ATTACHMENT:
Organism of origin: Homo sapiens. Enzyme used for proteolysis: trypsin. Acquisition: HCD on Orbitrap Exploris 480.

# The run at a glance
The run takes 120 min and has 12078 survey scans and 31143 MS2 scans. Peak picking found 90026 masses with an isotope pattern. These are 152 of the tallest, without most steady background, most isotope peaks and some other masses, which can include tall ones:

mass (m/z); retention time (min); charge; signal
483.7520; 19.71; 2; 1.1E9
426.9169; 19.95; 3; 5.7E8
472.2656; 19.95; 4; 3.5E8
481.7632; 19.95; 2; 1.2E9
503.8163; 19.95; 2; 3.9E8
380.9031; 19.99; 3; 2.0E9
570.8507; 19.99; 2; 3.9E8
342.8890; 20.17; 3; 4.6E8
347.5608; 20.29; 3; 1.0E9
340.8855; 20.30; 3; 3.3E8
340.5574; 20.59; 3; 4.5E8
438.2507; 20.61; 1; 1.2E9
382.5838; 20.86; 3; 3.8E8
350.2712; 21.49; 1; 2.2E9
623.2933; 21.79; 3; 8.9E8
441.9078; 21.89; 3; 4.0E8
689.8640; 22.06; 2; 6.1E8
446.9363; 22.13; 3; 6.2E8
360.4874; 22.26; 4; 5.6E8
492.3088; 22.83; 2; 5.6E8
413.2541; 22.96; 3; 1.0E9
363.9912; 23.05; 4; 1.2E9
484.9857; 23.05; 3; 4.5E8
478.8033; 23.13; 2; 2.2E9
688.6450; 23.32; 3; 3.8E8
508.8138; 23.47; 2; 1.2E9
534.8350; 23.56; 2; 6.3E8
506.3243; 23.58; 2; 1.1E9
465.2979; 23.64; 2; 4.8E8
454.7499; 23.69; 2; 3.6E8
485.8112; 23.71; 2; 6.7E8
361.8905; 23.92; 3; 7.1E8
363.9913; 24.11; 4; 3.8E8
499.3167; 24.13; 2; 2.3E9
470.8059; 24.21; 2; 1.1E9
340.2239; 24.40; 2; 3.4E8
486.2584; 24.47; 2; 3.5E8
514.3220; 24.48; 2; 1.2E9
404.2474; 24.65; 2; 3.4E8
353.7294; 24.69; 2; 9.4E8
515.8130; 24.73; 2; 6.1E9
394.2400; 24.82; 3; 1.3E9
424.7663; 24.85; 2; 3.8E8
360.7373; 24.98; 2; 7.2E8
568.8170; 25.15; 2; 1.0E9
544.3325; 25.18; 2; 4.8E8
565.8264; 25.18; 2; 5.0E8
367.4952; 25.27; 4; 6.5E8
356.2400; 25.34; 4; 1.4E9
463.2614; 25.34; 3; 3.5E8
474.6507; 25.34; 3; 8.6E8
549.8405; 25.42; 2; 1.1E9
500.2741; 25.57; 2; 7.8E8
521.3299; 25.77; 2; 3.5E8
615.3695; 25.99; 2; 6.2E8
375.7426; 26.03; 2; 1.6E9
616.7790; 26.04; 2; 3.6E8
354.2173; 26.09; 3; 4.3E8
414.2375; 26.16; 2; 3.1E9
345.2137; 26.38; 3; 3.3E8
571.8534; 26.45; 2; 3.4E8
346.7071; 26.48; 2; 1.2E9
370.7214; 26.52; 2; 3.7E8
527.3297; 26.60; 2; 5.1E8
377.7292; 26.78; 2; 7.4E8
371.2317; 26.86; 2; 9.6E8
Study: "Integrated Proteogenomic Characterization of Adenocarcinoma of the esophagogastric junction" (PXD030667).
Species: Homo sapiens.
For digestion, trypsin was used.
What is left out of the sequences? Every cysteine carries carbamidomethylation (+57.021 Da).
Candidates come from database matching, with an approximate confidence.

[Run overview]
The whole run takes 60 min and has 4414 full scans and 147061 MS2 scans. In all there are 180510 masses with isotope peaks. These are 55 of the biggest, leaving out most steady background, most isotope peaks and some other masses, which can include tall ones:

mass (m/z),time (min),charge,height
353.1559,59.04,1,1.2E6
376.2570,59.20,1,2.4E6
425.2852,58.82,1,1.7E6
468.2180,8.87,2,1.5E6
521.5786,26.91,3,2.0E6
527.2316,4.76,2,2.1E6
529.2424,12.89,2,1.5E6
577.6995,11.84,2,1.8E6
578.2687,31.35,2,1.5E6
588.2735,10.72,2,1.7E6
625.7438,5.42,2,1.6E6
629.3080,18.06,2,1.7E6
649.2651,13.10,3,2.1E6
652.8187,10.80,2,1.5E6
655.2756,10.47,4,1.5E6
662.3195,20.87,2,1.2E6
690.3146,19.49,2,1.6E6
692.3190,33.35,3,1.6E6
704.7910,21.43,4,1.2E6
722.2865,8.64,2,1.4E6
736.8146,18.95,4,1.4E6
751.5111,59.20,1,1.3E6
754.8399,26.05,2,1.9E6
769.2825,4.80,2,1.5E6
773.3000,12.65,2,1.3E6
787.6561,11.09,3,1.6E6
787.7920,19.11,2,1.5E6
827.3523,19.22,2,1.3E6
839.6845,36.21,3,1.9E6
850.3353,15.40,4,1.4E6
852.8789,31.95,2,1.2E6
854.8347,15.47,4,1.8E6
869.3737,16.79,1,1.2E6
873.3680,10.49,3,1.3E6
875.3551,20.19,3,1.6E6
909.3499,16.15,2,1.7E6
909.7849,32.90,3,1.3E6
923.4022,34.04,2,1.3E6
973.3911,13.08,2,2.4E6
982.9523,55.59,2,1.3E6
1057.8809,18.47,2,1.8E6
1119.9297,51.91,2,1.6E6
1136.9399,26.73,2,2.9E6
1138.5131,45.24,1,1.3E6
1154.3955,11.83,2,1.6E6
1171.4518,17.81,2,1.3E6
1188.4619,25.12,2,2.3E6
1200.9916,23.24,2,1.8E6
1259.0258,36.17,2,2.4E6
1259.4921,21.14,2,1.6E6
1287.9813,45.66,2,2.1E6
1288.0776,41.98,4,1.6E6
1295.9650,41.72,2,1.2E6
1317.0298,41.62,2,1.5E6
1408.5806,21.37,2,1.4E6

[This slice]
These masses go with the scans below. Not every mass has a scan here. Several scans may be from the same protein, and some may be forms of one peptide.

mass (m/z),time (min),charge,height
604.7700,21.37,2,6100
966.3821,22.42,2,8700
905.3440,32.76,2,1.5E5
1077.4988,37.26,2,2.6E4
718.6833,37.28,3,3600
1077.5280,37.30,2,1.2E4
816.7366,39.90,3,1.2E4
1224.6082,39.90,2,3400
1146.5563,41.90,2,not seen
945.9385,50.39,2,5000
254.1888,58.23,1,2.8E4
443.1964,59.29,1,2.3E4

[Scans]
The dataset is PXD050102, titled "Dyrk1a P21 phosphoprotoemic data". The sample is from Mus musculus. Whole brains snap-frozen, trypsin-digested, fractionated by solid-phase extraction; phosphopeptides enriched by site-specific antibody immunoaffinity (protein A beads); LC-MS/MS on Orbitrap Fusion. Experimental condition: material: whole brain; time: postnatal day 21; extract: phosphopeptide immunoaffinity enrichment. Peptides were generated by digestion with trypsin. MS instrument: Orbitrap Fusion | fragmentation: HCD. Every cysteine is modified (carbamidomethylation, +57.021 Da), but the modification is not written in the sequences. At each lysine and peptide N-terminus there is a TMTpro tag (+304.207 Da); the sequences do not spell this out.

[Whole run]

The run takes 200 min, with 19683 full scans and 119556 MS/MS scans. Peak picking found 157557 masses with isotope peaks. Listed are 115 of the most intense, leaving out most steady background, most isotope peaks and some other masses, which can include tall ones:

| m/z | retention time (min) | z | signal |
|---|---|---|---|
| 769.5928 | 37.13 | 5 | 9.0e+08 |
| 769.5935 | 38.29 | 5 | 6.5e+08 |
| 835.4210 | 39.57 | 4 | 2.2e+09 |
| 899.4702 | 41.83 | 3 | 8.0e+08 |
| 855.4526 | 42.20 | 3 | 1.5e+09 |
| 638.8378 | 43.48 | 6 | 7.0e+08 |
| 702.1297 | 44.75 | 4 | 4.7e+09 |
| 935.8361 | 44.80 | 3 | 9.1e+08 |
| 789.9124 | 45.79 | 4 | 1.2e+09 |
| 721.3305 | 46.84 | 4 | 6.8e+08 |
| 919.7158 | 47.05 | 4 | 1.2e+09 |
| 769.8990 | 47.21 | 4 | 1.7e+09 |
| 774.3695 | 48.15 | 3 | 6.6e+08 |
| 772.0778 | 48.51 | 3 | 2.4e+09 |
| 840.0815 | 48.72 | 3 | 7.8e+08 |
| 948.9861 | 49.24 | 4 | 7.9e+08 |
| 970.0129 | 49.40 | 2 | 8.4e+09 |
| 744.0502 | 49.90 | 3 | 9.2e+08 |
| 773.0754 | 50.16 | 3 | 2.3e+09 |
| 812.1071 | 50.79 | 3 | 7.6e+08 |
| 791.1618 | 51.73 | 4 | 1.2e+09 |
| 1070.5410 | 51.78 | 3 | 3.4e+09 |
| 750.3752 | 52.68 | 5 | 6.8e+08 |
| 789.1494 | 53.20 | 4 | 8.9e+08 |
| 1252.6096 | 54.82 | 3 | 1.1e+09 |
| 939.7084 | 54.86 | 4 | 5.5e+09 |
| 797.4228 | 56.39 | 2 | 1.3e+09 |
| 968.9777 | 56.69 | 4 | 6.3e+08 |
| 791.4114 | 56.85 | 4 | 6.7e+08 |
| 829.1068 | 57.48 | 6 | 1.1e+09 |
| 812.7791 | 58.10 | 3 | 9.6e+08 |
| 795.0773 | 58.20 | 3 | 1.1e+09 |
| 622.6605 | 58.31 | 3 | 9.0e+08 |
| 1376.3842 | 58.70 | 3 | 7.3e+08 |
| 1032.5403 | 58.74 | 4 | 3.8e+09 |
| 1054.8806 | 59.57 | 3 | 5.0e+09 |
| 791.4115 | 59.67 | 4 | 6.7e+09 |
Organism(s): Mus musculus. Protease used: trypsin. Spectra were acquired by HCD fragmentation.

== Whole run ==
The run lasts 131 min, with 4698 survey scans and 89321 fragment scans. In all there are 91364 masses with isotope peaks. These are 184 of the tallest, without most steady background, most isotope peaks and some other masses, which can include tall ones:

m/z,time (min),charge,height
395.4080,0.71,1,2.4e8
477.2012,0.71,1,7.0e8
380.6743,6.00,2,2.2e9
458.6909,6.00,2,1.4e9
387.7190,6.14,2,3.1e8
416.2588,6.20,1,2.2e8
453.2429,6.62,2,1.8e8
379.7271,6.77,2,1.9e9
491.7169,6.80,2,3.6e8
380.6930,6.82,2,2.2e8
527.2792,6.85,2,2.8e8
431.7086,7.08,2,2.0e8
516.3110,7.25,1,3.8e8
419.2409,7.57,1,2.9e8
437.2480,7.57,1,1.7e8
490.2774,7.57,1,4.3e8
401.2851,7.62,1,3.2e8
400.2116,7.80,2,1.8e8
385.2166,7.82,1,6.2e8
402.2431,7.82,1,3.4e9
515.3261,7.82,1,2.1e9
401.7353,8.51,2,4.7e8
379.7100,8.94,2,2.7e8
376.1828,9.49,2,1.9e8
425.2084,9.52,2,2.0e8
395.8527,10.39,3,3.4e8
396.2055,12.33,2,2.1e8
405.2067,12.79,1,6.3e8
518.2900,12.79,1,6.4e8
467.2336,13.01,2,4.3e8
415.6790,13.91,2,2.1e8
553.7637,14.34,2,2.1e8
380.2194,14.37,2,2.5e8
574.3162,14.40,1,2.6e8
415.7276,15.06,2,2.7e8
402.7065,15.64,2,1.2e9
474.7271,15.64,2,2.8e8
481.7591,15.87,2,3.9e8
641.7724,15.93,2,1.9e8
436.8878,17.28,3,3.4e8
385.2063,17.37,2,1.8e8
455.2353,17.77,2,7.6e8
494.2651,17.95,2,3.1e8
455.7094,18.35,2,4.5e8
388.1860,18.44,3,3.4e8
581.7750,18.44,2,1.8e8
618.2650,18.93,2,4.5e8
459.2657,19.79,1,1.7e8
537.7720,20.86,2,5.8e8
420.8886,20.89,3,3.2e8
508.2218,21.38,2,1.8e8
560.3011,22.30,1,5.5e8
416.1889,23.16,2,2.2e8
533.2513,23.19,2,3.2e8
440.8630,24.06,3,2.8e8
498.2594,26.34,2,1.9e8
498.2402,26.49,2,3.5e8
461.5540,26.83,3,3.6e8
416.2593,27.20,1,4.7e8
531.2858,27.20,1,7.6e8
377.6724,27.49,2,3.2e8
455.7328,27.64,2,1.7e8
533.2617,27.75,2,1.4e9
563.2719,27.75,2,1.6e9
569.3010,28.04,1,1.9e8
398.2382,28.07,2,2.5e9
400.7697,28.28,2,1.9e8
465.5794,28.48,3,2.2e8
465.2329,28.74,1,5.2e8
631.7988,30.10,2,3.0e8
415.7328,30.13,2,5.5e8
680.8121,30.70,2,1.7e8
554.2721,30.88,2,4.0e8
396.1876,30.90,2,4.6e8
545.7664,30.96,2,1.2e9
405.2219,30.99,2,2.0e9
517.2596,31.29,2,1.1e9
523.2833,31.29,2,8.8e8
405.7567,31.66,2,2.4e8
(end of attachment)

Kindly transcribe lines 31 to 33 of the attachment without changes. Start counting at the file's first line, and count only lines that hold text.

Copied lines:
534.8350; 23.56; 2; 6.3E8
506.3243; 23.58; 2; 1.1E9
465.2979; 23.64; 2; 4.8E8